Approximately 500,000 children under the age of 14 will visit an emergency room for traumatic brain injury each year. Emergency room doctors often perform CT scans on children with brain injuries to determine the extent of the damage. New research suggests that CT scans may be unnecessary for many children with head injuries. In fact, the CT scan may cause harm by increasing the chances these children may develop cancer later in life.
The study, penned by the Pediatric Emergency Care Applied Research Network, studied the records of 40,000 children suffering from minor blunt head trauma. Looking at data at 25 emergency rooms, the study reveals that 14% of the 5,400 pediatric patients received observation before doctors considered CT scans.
Approximately one third of children receiving observation later went on to have CT scans. Dr. Lise Nigrovic, a leader of the study explained how doctors decide if a CT is needed. “There are actually three groups of patients that come into an emergency room with pediatric head trauma. The first is the child that really has no symptoms and it is obvious to the doctors that the child is fine. The second is the child that has all the major symptoms, vomiting, headaches, unconsciousness, perhaps bleeding. That child is obviously a candidate for a CT scan. It’s the children in the middle risk groups – those who don’t appear totally normal, but whose injury isn’t obviously severe – for whom observation can really help.”
Scans a Potential Cause of Cancer
Studies suggest that a child exposed to the radiation in a CT scan may face a higher risk of developing cancer in the future. The child’s brain continues to grow at a rapid pace. The new brain tissue holds radiation longer and is more susceptible to the dangers of radiation than that of an adult’s brain. In addition, the expected continued lifespan in children is longer, leaving more time for the disease to develop.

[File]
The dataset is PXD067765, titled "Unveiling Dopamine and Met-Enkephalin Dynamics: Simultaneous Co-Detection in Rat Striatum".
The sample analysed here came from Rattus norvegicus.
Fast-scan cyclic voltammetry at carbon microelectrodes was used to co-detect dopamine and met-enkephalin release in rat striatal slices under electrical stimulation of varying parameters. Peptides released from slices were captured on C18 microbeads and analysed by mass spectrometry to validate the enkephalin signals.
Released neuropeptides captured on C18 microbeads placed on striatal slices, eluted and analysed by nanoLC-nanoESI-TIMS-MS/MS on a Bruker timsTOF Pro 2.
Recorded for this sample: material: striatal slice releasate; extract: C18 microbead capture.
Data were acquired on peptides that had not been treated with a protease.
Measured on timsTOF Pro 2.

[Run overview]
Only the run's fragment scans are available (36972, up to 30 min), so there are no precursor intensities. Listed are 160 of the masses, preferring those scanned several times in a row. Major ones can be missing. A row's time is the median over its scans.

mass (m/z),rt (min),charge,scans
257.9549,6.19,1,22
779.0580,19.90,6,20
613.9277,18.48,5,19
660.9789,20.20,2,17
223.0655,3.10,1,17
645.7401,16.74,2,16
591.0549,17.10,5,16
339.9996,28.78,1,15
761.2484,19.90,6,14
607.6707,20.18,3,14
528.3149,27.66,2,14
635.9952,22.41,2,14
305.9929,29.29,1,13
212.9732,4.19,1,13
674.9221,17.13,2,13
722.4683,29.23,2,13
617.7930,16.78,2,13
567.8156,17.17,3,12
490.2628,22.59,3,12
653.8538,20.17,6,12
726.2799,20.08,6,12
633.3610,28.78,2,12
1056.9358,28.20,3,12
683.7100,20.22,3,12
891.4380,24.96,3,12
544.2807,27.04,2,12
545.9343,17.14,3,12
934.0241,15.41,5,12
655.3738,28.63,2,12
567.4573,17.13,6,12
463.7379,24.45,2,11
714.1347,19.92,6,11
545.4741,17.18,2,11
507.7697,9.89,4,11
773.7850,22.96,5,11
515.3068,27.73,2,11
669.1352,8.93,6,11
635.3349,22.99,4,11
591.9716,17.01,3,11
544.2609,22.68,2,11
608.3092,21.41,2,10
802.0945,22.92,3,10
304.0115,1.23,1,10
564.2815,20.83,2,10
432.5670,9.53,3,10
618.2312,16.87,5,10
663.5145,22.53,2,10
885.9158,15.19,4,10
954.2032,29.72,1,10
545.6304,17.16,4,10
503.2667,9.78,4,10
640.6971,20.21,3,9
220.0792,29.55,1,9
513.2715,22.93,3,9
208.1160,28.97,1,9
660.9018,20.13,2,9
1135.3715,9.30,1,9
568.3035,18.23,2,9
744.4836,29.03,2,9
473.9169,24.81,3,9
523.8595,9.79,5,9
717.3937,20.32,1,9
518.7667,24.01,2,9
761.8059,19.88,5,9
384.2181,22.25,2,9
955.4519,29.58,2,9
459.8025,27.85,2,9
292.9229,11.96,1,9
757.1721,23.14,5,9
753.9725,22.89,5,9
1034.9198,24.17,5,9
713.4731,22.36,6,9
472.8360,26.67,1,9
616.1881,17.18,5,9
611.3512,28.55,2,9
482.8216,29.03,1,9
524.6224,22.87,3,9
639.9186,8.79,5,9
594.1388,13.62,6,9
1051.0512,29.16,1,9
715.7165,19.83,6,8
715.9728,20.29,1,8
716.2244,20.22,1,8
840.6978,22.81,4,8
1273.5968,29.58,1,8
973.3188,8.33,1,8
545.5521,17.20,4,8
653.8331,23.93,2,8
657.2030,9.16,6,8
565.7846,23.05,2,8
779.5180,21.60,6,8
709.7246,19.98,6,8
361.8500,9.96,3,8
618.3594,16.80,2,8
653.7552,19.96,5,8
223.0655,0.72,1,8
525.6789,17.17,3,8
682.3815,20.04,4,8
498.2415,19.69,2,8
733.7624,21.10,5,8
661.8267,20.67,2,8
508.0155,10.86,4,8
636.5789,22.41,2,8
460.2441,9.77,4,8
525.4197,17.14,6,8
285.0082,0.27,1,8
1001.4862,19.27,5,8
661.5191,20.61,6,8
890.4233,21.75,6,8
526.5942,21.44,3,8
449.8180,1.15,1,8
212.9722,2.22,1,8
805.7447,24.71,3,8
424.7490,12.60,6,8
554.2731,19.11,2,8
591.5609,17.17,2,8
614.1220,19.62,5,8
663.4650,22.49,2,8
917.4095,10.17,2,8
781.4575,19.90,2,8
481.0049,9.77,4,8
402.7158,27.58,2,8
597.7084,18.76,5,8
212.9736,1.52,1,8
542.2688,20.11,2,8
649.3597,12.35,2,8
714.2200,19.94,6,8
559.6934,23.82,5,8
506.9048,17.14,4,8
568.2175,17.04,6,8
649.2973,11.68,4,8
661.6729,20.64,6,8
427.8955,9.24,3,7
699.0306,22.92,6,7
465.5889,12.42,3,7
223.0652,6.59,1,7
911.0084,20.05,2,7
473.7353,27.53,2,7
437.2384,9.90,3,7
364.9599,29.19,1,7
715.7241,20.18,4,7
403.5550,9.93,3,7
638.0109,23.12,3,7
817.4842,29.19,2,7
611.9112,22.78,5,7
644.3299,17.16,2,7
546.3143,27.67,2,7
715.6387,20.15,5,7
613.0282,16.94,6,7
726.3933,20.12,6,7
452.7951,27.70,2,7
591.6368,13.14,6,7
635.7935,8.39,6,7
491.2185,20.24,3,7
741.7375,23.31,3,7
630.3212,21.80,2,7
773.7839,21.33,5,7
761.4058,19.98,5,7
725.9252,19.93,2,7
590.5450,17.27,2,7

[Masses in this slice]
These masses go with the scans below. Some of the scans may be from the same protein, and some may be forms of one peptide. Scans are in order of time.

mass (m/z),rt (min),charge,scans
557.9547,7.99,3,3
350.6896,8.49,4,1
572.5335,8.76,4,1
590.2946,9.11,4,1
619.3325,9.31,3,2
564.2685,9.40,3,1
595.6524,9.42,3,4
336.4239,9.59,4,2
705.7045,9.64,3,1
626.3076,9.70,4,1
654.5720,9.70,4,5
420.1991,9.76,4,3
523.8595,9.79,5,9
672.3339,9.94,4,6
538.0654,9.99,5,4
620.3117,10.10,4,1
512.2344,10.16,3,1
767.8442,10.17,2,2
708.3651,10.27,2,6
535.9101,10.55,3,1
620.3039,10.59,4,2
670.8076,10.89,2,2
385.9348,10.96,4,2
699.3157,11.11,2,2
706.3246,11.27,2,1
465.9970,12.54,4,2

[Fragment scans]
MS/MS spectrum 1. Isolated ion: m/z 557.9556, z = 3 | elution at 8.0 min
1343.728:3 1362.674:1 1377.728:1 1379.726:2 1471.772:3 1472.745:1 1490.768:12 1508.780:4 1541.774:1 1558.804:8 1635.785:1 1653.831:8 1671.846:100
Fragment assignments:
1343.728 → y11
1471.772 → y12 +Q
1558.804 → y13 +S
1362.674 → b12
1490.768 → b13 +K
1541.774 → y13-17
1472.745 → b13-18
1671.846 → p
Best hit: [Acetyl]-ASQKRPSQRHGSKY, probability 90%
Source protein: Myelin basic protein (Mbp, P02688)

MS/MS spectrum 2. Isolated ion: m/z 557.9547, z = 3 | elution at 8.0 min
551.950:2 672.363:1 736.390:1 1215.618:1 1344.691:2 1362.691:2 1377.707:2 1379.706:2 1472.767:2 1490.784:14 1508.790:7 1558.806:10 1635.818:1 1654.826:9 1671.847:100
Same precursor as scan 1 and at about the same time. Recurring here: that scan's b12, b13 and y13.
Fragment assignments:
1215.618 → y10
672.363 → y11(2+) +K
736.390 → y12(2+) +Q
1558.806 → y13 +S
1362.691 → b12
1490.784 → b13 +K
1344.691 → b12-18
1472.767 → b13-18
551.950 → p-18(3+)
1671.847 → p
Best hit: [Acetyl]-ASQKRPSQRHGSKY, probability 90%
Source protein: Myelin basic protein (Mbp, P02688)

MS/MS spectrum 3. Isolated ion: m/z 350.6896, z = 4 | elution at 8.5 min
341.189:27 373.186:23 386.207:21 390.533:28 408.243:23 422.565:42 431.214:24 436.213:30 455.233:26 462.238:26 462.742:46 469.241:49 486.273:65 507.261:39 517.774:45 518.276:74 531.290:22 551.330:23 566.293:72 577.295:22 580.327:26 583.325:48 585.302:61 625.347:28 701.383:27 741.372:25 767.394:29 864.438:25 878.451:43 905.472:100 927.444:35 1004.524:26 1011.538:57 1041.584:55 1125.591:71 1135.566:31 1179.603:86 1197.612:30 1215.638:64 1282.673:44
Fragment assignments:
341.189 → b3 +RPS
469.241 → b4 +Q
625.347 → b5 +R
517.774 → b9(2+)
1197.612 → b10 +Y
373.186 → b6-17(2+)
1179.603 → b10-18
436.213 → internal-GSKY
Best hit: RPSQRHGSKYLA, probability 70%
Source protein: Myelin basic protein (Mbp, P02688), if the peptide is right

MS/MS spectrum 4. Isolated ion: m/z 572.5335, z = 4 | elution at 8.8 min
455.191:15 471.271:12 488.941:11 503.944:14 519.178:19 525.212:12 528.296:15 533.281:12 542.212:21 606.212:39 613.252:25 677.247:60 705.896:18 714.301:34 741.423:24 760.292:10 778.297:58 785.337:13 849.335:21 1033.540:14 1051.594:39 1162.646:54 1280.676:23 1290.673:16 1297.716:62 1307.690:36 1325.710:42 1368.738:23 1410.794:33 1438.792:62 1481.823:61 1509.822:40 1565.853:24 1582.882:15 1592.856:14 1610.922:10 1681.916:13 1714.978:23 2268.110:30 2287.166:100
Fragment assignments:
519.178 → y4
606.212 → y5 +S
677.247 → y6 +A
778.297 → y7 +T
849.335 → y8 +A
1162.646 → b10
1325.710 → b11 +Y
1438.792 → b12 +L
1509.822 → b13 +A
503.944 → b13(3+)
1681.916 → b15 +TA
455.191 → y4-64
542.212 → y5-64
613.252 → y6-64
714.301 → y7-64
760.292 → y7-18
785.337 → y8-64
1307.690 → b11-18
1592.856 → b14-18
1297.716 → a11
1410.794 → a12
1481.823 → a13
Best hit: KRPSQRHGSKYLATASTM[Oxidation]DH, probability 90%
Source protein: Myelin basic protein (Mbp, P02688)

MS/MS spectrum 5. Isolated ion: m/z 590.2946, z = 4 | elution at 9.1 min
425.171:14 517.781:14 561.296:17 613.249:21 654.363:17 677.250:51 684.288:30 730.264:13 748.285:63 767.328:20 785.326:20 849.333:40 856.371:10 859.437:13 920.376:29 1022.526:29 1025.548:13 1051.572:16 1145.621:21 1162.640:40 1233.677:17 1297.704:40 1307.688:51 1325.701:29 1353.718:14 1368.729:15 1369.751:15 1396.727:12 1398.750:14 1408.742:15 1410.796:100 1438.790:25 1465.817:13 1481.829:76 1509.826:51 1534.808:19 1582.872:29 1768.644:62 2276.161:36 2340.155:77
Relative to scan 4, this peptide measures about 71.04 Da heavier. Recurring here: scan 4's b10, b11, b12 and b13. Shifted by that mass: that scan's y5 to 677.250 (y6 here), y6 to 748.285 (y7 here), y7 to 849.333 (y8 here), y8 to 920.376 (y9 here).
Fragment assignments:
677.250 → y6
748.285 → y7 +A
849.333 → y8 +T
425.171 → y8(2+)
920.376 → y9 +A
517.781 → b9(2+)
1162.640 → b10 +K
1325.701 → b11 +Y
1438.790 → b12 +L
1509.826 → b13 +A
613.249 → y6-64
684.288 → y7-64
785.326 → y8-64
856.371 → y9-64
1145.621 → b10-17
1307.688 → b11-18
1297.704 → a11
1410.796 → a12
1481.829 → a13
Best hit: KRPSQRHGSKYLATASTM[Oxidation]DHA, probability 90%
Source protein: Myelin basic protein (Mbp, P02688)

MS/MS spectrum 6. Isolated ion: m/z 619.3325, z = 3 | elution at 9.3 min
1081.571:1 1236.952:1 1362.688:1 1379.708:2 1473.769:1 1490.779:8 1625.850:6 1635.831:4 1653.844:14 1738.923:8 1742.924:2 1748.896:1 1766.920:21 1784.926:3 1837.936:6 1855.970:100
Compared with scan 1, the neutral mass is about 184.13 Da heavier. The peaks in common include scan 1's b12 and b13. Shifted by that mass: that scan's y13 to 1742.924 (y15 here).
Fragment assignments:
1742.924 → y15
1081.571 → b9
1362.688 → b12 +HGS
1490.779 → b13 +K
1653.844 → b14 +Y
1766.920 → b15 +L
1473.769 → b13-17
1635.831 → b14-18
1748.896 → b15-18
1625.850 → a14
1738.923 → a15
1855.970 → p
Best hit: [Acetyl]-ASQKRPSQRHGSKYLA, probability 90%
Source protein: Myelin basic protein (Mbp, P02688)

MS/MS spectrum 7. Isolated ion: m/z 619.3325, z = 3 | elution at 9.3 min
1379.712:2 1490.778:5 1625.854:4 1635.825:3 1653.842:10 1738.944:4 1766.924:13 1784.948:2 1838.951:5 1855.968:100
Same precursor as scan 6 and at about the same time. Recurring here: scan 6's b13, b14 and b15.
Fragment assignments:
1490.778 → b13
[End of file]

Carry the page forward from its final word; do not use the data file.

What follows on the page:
Observation can be Sufficient
Some doctors argue that watching an injured child for approximately four to six hours can tell them enough to know if a CT is necessary. It adds little to the cost of the stay, saves money on the cost of unnecessary CT scans, yet protects many children from potentially dangerous radiation.
Although the study’s arguments make sense, the conclusion that doctors should be alarmed about CT scans causing cancer goes too far. Studies show that liberal use of CT scan offers early intervention for potentially fatal brain lesions and hemorrhages. Although the radiation from CT scans is 25 times higher than x-rays, the chance of developing cancer from a CT scan is small. In fact, no cases of cancer have ever been linked to CT scans.
If you believe that you or your child may have suffered an injury or illness because of unnecessary medical tests, contact our office. We have experienced professional attorneys who can help you decide what to do next. The first meeting is free.